Don’t let lack of experience discourage you from applying for the job you want! If you are a student, recent graduate or entry-level applicant, it is understandable that your experience might be a bit thin.
Lack of relevant experience is a common problem for many people entering the workforce or even changing careers. Here’s advice from professional resume writers on how to create an effective resume, even if you don’t have a lot of experience.
Where to Start: Your SummaryMake sure there’s a Summary section at the top of your resume. A Summary is made up of 2-3 sentences that describe who you are and what you can do for an employer. It is your resume’s “elevator pitch”. Since you lack experience, you will want to highlight your skills and education in your summary.
Here’s an example:
SummaryRecent graduate with BA in economics. Excellent research, time management and problem solving skills. Highly organized with the ability to manage multiple projects and consistently meet deadlines.
Which Skills to Include in Your Summary
From the example above, you might notice that there are several skills listed. Which skills should you include? The answer is simple. Look at the job description or ad. In the qualifications section of the job description or ad, you’ll find a list of skills that the employer is seeking.
If you’re not responding to a specific ad or don’t quite know exactly what job you want, then take a few minutes to search job boards online. Look at 2-3 job ads for some jobs in industries you are considering and make a list of the common skills that appear in these ads.
Make sure that your summary includes the skills that they have listed. Of course, only list skills that you actually have. If you don’t have all the skills, then only include the ones you do have. If you don’t have any of the skills listed, you probably should think twice about applying to the position.
Having the exact same skills an employer is looking for displayed at the top of your resume, will give you the best chance of getting noticed by the recruiter.
Tackling the Dreaded Experience Section
For entry-level candidates, the experience section is probably the biggest challenge. What you want to avoid is having an Experience section that is almost empty or one that is filled with experience, like summer waitressing jobs, that are not relevant to your target position.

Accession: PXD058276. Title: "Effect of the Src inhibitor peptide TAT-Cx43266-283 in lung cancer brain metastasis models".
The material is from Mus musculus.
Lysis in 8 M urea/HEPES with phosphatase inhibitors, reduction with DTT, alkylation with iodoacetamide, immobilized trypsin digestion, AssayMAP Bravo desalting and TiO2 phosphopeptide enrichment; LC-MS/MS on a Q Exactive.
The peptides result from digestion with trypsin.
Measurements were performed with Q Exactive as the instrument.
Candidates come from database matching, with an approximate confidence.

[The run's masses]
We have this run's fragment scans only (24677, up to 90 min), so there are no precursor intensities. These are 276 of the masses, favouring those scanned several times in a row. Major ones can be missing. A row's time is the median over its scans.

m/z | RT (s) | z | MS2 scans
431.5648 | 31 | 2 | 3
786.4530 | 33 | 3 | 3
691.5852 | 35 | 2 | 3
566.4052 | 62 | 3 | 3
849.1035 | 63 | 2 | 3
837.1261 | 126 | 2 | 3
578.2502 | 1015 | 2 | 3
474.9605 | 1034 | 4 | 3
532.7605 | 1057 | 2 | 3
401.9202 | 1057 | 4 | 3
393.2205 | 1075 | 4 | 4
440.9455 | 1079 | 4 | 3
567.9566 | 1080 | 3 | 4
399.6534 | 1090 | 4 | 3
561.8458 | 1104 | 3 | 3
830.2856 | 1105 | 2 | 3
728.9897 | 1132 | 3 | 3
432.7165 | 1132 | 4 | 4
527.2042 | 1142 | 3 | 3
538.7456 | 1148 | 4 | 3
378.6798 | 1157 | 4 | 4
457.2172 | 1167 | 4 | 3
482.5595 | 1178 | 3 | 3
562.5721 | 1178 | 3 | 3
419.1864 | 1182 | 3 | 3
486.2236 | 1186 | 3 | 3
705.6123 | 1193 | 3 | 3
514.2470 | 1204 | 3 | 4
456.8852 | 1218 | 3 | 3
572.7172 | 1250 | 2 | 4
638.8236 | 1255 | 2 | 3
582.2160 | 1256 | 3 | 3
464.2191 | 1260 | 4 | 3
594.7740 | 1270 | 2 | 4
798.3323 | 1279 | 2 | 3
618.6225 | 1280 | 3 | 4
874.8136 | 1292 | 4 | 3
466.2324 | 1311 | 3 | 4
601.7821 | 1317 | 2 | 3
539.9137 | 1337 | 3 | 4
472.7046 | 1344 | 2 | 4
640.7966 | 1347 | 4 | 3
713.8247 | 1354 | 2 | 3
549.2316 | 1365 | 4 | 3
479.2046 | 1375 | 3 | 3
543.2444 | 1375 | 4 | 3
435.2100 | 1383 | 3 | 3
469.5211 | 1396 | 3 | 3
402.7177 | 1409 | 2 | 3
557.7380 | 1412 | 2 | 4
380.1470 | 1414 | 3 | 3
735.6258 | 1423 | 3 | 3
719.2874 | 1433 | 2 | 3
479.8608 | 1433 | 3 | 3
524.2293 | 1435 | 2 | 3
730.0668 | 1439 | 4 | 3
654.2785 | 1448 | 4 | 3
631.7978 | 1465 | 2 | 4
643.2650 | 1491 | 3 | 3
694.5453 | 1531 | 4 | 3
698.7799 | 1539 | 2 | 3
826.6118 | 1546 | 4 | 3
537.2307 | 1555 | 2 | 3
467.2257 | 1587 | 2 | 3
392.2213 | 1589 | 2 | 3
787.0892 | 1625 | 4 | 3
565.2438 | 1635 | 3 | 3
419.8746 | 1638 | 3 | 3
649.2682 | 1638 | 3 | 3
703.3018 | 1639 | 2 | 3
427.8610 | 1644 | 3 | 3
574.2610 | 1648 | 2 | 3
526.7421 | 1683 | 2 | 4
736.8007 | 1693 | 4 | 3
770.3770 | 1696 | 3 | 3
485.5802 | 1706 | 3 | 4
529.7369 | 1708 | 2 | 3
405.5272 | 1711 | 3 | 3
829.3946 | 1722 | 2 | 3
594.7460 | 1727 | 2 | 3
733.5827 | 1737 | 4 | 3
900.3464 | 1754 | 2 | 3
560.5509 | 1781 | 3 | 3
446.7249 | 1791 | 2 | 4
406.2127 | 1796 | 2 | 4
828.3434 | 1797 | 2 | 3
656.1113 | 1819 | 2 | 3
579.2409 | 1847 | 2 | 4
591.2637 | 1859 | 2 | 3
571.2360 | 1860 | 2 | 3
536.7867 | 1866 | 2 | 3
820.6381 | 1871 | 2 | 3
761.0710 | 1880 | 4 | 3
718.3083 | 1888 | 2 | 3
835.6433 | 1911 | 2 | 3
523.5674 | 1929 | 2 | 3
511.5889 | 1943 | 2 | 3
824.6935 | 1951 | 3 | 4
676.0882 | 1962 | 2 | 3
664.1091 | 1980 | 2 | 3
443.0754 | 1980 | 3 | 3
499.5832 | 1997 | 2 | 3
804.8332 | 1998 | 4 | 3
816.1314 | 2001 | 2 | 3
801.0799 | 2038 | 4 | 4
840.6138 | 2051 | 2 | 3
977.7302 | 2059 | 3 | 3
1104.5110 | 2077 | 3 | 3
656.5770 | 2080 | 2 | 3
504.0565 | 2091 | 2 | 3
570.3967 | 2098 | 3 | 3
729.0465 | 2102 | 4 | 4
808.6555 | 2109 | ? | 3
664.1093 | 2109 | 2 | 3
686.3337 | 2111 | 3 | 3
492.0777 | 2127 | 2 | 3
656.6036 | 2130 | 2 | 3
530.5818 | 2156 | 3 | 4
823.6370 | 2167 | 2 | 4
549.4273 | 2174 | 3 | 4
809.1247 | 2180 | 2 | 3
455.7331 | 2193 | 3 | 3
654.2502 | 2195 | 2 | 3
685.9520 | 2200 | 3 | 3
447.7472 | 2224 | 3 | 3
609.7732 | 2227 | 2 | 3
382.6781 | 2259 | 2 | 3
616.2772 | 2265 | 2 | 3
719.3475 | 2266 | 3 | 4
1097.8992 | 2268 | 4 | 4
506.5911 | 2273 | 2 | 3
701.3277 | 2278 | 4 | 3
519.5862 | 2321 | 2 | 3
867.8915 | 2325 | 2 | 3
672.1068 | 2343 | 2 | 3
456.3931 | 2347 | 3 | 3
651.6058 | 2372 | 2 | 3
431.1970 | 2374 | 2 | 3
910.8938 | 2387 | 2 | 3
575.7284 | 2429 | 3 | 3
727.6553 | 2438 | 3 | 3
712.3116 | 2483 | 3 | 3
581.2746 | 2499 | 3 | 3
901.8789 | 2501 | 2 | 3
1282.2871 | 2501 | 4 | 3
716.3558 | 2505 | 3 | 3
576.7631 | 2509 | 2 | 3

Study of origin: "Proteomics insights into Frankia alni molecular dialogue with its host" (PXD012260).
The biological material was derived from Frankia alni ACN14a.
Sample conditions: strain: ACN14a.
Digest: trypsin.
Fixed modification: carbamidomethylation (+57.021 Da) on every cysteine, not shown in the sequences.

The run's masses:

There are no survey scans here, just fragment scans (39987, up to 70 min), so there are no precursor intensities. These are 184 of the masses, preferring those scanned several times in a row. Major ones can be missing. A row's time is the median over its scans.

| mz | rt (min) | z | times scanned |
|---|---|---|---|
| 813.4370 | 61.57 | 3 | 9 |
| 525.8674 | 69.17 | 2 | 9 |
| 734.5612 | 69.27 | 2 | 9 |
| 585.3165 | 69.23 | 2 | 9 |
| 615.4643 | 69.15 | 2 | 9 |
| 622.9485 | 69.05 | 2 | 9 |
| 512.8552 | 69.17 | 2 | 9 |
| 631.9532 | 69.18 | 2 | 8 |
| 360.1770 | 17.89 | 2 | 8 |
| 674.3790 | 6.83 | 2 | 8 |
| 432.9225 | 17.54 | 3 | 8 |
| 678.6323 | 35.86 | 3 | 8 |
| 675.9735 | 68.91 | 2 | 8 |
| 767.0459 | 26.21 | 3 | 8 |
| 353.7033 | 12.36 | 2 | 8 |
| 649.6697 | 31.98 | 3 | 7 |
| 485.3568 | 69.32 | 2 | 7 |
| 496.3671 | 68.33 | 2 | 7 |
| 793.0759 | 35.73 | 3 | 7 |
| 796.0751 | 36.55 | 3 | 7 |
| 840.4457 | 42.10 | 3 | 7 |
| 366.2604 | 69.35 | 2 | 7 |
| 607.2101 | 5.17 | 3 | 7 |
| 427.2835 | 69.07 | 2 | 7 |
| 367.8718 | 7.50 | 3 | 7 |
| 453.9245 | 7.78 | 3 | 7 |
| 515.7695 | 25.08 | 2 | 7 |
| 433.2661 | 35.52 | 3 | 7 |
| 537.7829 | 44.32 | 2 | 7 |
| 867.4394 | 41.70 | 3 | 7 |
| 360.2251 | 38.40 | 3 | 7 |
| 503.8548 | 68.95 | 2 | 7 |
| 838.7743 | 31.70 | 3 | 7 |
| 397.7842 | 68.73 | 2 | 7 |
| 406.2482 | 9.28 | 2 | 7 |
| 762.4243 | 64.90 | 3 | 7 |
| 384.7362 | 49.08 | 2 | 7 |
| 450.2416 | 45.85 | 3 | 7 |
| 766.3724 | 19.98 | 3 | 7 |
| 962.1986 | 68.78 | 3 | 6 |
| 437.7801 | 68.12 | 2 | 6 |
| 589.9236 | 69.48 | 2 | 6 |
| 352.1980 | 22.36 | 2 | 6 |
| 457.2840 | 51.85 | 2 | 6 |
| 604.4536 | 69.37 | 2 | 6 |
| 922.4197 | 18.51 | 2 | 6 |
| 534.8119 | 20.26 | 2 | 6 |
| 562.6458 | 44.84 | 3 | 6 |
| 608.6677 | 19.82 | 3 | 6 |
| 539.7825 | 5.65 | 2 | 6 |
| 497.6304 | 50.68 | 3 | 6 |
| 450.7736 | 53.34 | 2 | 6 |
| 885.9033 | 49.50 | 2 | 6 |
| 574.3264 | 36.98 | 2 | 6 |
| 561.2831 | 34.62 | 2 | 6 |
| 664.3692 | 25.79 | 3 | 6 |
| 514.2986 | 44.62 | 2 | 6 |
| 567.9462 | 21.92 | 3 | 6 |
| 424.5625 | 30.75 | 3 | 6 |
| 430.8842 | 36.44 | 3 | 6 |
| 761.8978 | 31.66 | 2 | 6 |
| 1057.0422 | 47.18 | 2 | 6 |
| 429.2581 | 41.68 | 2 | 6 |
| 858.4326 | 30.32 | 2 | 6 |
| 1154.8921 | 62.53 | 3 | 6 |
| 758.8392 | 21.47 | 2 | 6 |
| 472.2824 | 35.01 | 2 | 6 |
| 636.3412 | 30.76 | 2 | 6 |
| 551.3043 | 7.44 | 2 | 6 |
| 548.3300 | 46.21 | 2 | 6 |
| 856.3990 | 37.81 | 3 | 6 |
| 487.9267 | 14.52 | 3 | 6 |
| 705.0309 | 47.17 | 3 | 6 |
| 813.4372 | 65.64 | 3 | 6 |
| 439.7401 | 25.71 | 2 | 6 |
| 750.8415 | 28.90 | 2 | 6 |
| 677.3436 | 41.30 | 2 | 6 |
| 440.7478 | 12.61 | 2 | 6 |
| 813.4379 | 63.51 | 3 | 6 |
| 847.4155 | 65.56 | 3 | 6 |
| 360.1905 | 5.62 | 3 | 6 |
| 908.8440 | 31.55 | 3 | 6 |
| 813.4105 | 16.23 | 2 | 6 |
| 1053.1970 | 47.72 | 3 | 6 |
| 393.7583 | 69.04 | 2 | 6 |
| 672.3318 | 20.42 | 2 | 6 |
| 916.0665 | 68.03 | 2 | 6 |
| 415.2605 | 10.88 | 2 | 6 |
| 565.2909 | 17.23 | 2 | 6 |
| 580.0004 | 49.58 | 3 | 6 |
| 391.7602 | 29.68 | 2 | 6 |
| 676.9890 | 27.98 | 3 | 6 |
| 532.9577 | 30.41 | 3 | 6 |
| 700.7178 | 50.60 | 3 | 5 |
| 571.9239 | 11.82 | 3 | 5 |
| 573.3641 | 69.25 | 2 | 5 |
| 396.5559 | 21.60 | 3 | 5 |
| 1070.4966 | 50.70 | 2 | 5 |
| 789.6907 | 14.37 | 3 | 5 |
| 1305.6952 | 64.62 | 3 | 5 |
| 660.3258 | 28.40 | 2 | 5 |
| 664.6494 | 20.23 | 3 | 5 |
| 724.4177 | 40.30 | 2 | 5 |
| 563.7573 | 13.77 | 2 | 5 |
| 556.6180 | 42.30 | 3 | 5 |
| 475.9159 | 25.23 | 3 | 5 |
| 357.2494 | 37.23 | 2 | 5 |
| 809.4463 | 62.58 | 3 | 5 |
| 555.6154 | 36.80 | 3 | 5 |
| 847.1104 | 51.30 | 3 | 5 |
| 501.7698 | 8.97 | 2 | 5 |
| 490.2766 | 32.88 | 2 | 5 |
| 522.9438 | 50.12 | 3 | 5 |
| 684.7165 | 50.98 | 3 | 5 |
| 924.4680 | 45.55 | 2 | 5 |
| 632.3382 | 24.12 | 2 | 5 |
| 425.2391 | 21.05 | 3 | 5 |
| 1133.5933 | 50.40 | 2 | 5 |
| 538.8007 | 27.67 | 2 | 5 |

The approach that most experts recommend for candidates that lack experience is to focus, again, on your skills. Refer to the job description or emphasize the same skills that you mention in your Summary. Then, group your experience under these skill headings.
Here’s an example:
- Developed and conducted surveys to measure current attitudes towards personal financial planning.
- Evaluated reliability of online and offline information sources for inclusion in research study.
Time Management Skills
- Met weekly editorial deadlines as Sports Editor for university newspaper.
- Managed detailed project plan to coordinate activities among team members for final group presentations.
Since you may not have a lot of experience, it is important to include coursework, class projects, volunteer work or extracurricular activities that are related to your target job. While these may not be paid experiences, they are still valid experiences that you can list in your resume.
You’ll notice that company names and job titles are not mentioned here. That’s because these will be listed later under Work History. A resume that is structured this way, where the experience is listed under skill or “functional” headings is called a Functional Resume.
Work History Since employers inevitably want to see dates and positions, include this information in the Work History section. You’ve already described your experience, so you don’t need to describe what you did in each position.
If you lack experience, the secret to writing an effective resume is to emphasize your skills. For students, recent graduates or entry-level candidates, a functional resume more powerfully showcases your skills and highlights your true potential as an employee.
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